The first media server 110 may receive search term(s) 103 associated with the hiking-only streaming channel 116. For example, the search term(s) 103 may be received when the first user 101 sets up the streaming channel 116. To illustrate, referring to FIG. 3, the first user 101 may use an interface 300 to set up the hiking-only streaming channel 116, and the search term(s) 103 may include terms from the interface 300. In an illustrative embodiment, the interface 300 is generated by the first media server 110 and sent to a computing device associated with the first user 101 for display. The interface may 300 be a displayed by the computing device in a web browser after the first user 101 logs in to the first media server 110 using the computing device (e.g., by using the web browser to access a web page associated with the first media server 110 and to enter authorization credentials, such as a username and a password, at the web page).

In the illustrated example, the first user 101 has the username “JohnSmith123” and may use the interface 300 to enter a channel name, channel description, and keywords associated with the streaming channel 116. As shown in FIG. 3, the first user 101 has elected to automatically fill scheduling gaps in the streaming channel 116 using live streams, DVR streams, and VOD streams offered via the content marketplace 130. The user has restricted the streaming channel scheduler 112 to using free content from the content marketplace, and has elected to automatically add content that is aired on the streaming channel 116 to the network DVR content 114, including shared content if permitted, so that such content can be replayed on the streaming channel 116 in the future. The search term(s) 103 may include one or more of the user's name (e.g., “JohnSmith123”), the channel name, the channel description, the keywords, “live,” “VOD,” “DVR,” “free,” etc. Although not shown in FIG. 3, the user may also use the interface 300 to enter preferences regarding licensing terms for content acquired via the content marketplace 130, and the search term(s) 103 may also include corresponding licensing terminology, such as “commercial use,” “non-commercial use,” “with attribution,” “without attribution,” “public domain,” etc.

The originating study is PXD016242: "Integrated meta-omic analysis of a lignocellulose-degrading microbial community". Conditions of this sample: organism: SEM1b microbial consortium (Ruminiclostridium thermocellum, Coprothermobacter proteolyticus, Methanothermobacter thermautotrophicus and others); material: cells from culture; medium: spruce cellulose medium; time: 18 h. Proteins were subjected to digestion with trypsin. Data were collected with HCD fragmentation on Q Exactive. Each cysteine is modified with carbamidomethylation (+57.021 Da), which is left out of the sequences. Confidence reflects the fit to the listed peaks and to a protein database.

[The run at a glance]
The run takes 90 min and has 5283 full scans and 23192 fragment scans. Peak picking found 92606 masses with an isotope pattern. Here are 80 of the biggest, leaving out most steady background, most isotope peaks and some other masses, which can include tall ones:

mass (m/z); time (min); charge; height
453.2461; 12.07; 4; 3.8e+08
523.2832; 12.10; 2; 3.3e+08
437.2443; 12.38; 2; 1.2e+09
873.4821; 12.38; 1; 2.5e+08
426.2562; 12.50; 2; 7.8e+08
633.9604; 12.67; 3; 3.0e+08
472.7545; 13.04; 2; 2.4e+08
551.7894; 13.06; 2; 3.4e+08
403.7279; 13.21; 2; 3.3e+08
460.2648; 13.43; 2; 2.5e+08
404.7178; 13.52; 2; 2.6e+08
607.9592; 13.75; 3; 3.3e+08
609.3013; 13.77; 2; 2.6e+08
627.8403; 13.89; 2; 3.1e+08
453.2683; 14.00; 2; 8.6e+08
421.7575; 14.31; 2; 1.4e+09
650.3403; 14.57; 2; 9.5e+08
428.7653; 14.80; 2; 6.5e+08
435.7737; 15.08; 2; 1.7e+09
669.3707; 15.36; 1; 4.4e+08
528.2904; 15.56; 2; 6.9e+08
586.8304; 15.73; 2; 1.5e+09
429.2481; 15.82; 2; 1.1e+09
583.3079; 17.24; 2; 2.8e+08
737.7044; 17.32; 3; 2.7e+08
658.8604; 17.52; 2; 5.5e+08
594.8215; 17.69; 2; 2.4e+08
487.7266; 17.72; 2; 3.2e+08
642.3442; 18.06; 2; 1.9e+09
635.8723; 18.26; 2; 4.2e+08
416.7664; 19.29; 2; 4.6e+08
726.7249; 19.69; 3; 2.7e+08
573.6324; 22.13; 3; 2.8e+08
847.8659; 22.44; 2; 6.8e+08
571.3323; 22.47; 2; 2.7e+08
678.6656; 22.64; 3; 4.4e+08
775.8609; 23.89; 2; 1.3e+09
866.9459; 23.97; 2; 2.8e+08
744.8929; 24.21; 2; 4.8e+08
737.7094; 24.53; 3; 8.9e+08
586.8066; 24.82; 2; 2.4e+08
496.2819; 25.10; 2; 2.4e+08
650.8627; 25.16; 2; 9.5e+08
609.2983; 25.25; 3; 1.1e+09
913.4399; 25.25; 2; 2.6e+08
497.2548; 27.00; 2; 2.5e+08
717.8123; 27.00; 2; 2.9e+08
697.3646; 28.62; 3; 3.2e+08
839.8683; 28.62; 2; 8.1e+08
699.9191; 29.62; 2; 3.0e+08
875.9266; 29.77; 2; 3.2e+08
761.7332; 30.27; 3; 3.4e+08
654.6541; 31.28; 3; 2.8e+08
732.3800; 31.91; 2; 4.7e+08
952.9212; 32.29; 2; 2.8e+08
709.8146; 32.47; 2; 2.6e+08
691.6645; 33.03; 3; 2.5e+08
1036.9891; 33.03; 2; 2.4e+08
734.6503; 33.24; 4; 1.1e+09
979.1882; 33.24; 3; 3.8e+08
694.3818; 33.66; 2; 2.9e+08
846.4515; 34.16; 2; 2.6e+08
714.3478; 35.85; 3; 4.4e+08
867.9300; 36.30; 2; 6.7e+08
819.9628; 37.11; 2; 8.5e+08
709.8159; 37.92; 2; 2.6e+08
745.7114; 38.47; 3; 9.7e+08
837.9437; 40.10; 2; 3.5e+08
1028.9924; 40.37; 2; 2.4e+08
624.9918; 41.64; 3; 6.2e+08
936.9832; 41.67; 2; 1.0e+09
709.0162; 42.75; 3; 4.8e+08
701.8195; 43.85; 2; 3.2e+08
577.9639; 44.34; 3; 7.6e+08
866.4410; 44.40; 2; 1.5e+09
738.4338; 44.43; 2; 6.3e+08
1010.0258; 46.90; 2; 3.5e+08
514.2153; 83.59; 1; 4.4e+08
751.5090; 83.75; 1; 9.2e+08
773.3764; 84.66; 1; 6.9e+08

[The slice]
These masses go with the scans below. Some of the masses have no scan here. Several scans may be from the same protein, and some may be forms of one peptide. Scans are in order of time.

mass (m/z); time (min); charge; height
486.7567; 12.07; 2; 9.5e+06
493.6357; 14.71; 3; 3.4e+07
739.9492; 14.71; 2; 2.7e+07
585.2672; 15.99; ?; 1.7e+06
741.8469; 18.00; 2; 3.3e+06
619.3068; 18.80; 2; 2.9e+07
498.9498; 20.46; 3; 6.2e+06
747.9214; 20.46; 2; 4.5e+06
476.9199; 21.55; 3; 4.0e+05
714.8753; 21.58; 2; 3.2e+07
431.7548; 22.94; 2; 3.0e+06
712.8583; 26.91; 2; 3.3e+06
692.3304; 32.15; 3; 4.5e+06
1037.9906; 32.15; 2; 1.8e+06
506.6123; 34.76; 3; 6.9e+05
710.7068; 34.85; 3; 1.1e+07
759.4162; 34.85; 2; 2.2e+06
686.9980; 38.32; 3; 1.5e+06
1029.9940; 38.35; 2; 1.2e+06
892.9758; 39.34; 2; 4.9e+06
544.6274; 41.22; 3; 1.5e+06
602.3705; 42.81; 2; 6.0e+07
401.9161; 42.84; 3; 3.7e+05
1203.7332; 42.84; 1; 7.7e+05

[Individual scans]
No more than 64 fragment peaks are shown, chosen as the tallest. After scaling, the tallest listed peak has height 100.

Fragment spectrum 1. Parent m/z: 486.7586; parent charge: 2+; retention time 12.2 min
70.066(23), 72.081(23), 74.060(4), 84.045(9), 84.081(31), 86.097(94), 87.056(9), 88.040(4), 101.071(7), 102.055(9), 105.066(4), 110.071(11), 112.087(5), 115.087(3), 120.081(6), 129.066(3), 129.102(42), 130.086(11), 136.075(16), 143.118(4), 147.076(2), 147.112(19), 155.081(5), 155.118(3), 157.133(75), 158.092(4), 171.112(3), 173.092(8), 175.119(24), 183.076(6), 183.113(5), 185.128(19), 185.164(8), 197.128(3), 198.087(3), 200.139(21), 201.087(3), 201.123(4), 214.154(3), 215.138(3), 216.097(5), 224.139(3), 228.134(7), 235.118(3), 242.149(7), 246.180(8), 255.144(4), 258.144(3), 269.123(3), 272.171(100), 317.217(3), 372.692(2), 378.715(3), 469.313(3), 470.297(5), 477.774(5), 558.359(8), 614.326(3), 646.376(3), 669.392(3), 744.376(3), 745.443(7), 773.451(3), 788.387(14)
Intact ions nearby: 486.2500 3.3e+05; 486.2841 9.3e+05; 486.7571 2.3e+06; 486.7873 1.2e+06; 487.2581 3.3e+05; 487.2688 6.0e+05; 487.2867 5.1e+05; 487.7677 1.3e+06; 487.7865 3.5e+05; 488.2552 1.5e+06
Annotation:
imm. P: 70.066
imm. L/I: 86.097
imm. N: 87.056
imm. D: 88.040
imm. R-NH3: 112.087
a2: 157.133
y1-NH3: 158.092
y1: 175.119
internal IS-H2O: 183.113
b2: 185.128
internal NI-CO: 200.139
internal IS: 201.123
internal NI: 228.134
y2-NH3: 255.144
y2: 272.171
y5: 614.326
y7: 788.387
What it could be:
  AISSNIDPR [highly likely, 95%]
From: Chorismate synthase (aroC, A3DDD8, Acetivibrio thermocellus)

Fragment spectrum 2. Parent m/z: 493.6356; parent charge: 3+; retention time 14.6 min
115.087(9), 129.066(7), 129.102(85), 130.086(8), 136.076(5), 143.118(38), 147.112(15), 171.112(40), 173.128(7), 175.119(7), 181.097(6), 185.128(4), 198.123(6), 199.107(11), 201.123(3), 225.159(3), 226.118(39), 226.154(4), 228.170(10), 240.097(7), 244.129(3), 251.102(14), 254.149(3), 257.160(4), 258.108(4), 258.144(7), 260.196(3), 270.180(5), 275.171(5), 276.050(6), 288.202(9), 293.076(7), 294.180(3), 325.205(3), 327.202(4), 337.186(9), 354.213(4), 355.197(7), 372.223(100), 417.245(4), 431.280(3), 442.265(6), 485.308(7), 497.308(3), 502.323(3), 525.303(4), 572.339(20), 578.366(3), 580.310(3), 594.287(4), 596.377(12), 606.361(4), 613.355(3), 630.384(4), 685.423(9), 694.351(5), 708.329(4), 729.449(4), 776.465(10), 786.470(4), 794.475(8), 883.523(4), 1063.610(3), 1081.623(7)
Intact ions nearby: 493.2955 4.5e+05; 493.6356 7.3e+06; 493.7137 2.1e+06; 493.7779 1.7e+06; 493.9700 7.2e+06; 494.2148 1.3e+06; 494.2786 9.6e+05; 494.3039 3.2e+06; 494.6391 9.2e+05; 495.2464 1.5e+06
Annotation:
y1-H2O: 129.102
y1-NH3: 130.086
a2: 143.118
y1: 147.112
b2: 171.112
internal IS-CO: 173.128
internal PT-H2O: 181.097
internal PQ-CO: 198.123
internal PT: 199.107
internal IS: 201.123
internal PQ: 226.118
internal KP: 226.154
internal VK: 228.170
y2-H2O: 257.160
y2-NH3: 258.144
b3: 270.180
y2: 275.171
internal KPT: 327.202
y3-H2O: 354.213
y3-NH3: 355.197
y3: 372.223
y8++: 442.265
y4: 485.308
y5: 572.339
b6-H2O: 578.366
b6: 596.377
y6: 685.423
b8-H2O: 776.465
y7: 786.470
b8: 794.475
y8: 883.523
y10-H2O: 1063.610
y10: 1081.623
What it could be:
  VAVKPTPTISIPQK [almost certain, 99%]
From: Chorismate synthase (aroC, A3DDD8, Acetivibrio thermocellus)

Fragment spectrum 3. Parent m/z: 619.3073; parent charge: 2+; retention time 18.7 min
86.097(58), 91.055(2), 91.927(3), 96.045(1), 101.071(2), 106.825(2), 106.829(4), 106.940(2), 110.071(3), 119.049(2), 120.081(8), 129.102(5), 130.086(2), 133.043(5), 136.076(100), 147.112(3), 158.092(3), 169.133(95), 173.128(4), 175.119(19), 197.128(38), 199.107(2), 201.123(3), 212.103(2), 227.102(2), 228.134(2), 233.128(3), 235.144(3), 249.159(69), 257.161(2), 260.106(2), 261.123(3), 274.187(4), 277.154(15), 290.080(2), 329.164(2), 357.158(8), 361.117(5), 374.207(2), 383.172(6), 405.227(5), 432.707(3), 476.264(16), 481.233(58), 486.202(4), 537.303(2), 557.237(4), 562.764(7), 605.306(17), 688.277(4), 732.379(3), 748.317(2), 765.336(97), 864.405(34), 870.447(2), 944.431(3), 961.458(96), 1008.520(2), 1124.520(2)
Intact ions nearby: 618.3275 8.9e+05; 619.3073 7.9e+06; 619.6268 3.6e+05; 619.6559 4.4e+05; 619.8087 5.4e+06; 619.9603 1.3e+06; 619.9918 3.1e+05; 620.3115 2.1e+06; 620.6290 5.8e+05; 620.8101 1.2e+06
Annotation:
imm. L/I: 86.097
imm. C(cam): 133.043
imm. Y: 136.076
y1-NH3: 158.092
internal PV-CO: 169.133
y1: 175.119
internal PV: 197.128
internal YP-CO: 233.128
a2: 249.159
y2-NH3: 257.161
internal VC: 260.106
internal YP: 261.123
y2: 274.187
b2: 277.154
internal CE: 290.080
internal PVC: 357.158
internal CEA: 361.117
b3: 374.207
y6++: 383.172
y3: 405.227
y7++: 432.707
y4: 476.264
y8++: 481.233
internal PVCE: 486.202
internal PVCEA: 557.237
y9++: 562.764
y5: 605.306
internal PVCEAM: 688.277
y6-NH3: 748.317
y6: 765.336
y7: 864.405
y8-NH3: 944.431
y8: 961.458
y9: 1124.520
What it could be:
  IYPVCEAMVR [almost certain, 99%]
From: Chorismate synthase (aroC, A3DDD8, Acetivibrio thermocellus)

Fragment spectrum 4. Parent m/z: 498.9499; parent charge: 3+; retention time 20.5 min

After the streaming channel 116 is configured, the streaming channel scheduler 112 may generate the schedule 115 for the streaming channel 116. Based on the schedule 115, the streaming channel 116 may present “local” content (e.g., the VOD content 113, the network DVR content 114, and/or live content received via a local live stream, such as the first input live stream 111) during certain time periods. During other time periods, the streaming channel 116 may present “remote” content that is available from another (e.g., third-party) content source. In an illustrative example, the streaming channel scheduler 112 determines that the second input live stream 121 (which was shared by the second user 102 using the interface 200 of FIG. 2, as explained above) is related to hiking, and therefore is of interest with respect to the streaming channel 116. The streaming channel scheduler 112 may add the shared stream to the schedule 115 for the hiking-only streaming channel 116. A live stream may be added to a schedule for a streaming channel prior to the start of the live stream or after the live stream has started (e.g., as an in-progress live stream).